Jadine knelt down and pushed aside the overgrown weed thatch to give the bird more space. "Guess we don't have to hunt today," LaShaun said, crouching beside her.
"What do we do?" Jadine asked.
"What you mean?" LaShaun asked.
"Do I just take it home and wait for it to die?"
"Hold on," LaShaun said, reaching into his backpack. He pulled out his Of Mice and Men paperback and slapped it down on the bird's body. LaShaun examined the bloodless cover for a moment before slamming it down on the bird again.
Jadine was in her room smoothing out the feathers of a hummingbird ceremonially laid between the numbers of a Blake Griffin jersey she stole from her uncle's closet. The jersey was folded in a shoebox that Jadine had wrapped in construction paper she drew flowers and hearts on. She stuffed the box under her bed when she heard her brother's voice calling.
"Hey," Jadine said when she walked into the living room.
"Hey girl, meet Hannah," Jaylen introduced the petite blonde girl he held hands with.
"Mom's asleep, be quiet," Jadine said.
"Not anymore," Mom said behind Jadine, tying up her robe. "Hey, baby," Mom greeted her son with a hug.
"Sorry, Ma," Jaylen apologized.
"It's okay," Mom sighed. "I gotta get up for work anyway. And who is this?"
"Mom, this is Hannah," Jaylen said reaching for her hand.
"Hello, ma'am," Hannah smiled.
"Hello, Hannah. Very nice to meet you. Jaylen," she said, turning to her son. "I thought you were coming in tomorrow with the team."
"Coach let me drive over a day early."
"You're not missing class, are you?" Mom asked.
"No, don't worry, I'm not missing class."
"He's not," Hannah chimed in.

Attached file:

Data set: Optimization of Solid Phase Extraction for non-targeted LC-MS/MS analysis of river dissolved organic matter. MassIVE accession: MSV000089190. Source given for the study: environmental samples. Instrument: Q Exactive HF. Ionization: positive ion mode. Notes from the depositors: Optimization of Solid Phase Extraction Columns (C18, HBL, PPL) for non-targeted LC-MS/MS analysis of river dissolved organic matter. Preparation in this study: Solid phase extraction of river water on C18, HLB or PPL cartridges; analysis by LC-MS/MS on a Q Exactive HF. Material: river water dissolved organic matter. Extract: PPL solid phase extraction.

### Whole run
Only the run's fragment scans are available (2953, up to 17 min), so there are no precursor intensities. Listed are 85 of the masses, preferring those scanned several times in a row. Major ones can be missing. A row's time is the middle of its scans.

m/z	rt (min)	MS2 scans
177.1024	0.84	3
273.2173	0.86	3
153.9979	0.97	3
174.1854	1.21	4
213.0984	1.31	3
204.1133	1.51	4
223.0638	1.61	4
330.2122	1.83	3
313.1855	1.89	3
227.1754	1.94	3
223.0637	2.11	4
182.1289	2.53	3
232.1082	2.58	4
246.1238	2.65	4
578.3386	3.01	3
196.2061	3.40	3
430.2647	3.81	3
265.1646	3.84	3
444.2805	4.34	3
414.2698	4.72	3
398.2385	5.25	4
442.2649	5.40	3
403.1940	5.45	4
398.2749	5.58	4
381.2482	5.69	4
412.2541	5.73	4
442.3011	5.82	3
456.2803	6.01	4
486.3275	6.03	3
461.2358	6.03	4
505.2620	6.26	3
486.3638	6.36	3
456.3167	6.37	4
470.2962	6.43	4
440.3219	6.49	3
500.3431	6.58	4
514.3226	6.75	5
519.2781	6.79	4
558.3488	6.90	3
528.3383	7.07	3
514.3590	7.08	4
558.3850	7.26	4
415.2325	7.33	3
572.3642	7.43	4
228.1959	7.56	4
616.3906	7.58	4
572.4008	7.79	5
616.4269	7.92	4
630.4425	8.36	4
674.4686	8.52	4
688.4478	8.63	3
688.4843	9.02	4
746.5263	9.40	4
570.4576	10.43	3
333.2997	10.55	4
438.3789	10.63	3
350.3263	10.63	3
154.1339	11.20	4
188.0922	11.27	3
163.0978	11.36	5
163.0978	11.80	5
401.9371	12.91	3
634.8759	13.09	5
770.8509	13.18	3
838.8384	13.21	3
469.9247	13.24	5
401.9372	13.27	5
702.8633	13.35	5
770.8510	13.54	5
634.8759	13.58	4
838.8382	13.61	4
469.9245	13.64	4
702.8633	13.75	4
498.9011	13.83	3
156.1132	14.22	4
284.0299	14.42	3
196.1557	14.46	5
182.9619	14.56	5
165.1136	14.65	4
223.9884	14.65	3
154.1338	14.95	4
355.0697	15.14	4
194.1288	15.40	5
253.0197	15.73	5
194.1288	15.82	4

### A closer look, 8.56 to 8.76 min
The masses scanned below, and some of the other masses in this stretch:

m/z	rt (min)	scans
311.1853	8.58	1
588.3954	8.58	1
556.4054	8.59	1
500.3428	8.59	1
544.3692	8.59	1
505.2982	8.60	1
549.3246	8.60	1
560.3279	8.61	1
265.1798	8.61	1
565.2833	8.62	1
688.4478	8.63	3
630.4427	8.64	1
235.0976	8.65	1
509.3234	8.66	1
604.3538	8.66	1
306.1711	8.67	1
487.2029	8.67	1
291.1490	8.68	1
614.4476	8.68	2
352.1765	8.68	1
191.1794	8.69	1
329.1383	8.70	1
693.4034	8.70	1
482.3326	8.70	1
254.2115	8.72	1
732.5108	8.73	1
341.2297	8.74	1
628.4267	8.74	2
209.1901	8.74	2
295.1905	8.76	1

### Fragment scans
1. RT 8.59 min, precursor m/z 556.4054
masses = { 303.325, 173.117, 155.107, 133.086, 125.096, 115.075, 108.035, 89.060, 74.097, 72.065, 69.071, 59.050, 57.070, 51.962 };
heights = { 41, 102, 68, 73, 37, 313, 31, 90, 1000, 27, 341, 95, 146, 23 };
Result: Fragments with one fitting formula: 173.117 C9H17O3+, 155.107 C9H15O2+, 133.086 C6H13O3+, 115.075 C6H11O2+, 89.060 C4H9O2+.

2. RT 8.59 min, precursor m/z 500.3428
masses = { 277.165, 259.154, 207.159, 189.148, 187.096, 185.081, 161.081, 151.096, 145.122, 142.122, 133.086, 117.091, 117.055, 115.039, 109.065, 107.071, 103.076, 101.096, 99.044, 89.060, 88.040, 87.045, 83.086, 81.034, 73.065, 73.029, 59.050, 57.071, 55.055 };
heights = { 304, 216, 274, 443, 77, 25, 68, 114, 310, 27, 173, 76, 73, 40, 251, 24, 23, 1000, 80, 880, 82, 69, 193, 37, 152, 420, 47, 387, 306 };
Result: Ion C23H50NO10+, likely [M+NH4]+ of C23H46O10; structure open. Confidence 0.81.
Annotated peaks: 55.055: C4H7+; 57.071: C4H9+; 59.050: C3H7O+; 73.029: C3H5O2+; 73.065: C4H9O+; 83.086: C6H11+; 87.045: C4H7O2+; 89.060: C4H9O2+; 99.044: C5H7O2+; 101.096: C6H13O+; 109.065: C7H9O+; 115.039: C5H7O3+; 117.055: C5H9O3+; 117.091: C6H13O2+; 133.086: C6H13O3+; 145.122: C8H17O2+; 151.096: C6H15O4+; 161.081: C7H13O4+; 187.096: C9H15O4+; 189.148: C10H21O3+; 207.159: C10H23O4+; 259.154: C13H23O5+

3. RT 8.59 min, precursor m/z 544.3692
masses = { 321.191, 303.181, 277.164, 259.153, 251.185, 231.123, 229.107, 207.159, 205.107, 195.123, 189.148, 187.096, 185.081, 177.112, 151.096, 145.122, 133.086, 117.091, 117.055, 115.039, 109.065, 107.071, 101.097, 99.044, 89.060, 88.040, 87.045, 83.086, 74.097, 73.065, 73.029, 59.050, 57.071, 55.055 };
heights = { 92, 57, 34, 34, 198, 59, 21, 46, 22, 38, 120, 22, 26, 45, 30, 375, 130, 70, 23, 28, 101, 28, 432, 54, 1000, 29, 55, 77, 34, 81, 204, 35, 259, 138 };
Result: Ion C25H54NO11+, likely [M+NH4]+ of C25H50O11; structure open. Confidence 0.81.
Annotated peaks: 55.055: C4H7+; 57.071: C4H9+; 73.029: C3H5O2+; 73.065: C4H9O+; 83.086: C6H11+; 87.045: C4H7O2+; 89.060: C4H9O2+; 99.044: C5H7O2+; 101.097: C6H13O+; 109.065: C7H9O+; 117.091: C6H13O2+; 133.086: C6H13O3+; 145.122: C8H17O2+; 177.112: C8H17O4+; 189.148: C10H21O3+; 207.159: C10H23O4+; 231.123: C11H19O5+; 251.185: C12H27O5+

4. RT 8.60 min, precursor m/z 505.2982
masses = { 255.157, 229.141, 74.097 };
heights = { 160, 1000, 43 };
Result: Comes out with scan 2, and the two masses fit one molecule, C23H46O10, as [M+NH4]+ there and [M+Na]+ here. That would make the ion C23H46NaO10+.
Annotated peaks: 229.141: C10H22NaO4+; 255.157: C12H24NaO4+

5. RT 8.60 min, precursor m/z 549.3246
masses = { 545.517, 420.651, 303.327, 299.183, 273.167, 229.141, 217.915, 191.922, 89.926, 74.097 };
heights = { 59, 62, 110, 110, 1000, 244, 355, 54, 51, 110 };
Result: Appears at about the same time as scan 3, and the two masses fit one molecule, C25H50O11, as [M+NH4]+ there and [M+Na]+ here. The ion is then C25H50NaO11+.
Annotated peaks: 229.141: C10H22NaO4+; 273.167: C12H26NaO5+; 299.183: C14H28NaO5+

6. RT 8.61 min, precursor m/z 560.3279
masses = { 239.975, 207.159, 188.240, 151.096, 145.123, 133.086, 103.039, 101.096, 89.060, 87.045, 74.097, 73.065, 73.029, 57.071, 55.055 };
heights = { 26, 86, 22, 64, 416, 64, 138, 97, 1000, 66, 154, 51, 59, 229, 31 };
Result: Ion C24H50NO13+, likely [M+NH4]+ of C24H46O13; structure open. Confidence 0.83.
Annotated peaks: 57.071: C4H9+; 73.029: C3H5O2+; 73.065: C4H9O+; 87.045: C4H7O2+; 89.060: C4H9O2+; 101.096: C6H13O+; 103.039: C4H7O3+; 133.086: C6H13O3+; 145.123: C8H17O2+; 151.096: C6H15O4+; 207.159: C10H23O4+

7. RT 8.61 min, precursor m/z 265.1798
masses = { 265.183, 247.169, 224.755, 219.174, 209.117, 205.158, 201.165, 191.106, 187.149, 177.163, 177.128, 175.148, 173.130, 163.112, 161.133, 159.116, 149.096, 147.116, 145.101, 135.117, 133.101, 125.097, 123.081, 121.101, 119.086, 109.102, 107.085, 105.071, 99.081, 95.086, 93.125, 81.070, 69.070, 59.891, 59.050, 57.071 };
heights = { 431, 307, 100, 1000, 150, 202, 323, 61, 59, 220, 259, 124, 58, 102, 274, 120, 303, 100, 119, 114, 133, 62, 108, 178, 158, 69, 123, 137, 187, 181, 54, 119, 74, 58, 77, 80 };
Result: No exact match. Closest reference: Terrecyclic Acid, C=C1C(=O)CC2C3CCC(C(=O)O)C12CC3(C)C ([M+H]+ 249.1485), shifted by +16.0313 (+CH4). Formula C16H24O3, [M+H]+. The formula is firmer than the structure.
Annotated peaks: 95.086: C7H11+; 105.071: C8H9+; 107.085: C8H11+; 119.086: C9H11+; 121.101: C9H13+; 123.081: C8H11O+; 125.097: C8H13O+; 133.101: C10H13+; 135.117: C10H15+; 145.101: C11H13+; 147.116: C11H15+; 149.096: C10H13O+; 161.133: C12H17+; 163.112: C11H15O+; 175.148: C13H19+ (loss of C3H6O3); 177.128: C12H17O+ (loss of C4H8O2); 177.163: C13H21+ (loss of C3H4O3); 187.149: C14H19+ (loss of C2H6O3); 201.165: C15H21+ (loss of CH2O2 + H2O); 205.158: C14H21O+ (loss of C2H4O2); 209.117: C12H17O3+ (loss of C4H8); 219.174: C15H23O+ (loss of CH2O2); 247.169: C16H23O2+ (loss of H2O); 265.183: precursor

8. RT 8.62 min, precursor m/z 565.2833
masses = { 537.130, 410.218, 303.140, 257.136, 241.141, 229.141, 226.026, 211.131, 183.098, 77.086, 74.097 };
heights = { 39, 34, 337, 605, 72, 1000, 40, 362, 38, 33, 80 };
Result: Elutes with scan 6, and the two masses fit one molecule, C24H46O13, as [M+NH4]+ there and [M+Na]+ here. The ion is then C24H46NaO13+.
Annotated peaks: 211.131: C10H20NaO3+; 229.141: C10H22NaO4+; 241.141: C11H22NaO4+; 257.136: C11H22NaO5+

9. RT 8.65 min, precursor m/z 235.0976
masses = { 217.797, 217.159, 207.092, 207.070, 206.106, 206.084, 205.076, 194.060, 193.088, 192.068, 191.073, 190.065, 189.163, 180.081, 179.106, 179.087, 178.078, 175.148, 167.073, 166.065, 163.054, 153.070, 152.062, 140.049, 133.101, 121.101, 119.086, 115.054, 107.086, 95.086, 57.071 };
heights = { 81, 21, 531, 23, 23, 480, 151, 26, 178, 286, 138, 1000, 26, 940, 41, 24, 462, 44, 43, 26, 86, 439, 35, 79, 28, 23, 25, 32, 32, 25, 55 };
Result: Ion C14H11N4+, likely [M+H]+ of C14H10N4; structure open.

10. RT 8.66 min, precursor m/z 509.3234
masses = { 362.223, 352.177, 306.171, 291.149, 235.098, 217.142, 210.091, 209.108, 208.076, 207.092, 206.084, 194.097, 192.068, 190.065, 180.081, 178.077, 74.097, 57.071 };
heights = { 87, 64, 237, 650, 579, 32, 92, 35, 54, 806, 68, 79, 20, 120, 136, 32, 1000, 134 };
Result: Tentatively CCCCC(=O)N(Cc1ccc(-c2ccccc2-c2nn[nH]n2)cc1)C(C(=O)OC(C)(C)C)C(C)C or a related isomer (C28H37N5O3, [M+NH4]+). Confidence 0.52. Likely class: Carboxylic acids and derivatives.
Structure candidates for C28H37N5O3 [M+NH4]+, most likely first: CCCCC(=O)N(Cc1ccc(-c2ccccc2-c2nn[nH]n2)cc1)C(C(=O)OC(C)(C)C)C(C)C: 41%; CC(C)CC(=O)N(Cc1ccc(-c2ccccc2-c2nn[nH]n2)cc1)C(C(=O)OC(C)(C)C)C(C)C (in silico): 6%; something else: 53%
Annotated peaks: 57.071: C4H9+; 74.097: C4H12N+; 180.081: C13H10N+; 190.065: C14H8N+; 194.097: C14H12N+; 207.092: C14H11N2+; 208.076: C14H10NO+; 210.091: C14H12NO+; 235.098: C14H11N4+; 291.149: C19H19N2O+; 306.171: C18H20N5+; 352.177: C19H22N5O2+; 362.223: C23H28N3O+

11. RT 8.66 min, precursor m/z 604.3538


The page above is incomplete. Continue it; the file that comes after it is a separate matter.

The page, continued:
"Well, that's good," Mom said. "You drive that big black car here?"
"Nah, ma. Hannah's got a car. She drove," Jaylen answered.
"Oh, that's nice. Where are you from, Hannah?" Mom asked.
"Well, that's a very nice place," Mom said. "Okay, you make yourself at home. I need to get ready for work," she said before leaving the room.
"And who is this?" Hannah stooped a little to ask.
"Introduce yourself," Jaylen said.
"I'm Jadine. I'm the sister," Jadine said. "When is DeAndre comin' over?" she asked.
"He's probably not gonna come over," Jaylen answered, landing on the couch. He pulled Hannah down onto his lap. "My man got some crazy ass stalker. Keeps sending him dead birds in the mail. He's all freaked out. Won't leave the dorm, stays at the hotel on the road."
"Yeah, he's really scared," Hannah said. "I keep telling him that he should go to the police."
Jadine stood paralyzed. "The police," she said to herself. Jadine ignored her brother asking what was wrong and floated back into her room and closed the door.
Jadine fell asleep in the car on the way home after watching the Wildcats beat UCLA by twenty points. She kept her eyes on DeAndre the entire game, even when he was on the bench. As soon as they arrived home, Mom turned on the television and switched it over to ESPN.
"I'm gonna go to bed," Jadine yawned.
"Alright. Goodnight, baby girl," Mom said, turning up the volume.
In her bedroom, Jadine noticed her window was slid open and the curtains pushed aside. The room was cold and she could smell the next door neighbor's cigarette smoke. She closed the window but left the curtains where they were.
Jadine changed into her pajamas while thinking about what DeAndre was doing that shared moment in time. Jadine picked up her pillow to pull back the covers on the bed. A dead sparrow lay on the pristine hospital-white sheet. Its feathers were stretched out to their fullest like it was gliding through a cloud. Black, accusing eyes made Jadine feel sick.
about the writer
Anthony Parker is a Los Angeles based fiction writer. His stories have appeared or are due to appear in Work Literary Magazine, Counterclock, Statement, Tenth Street Miscellany, Noctua Review, West Trade Review, and The Broadkill Review.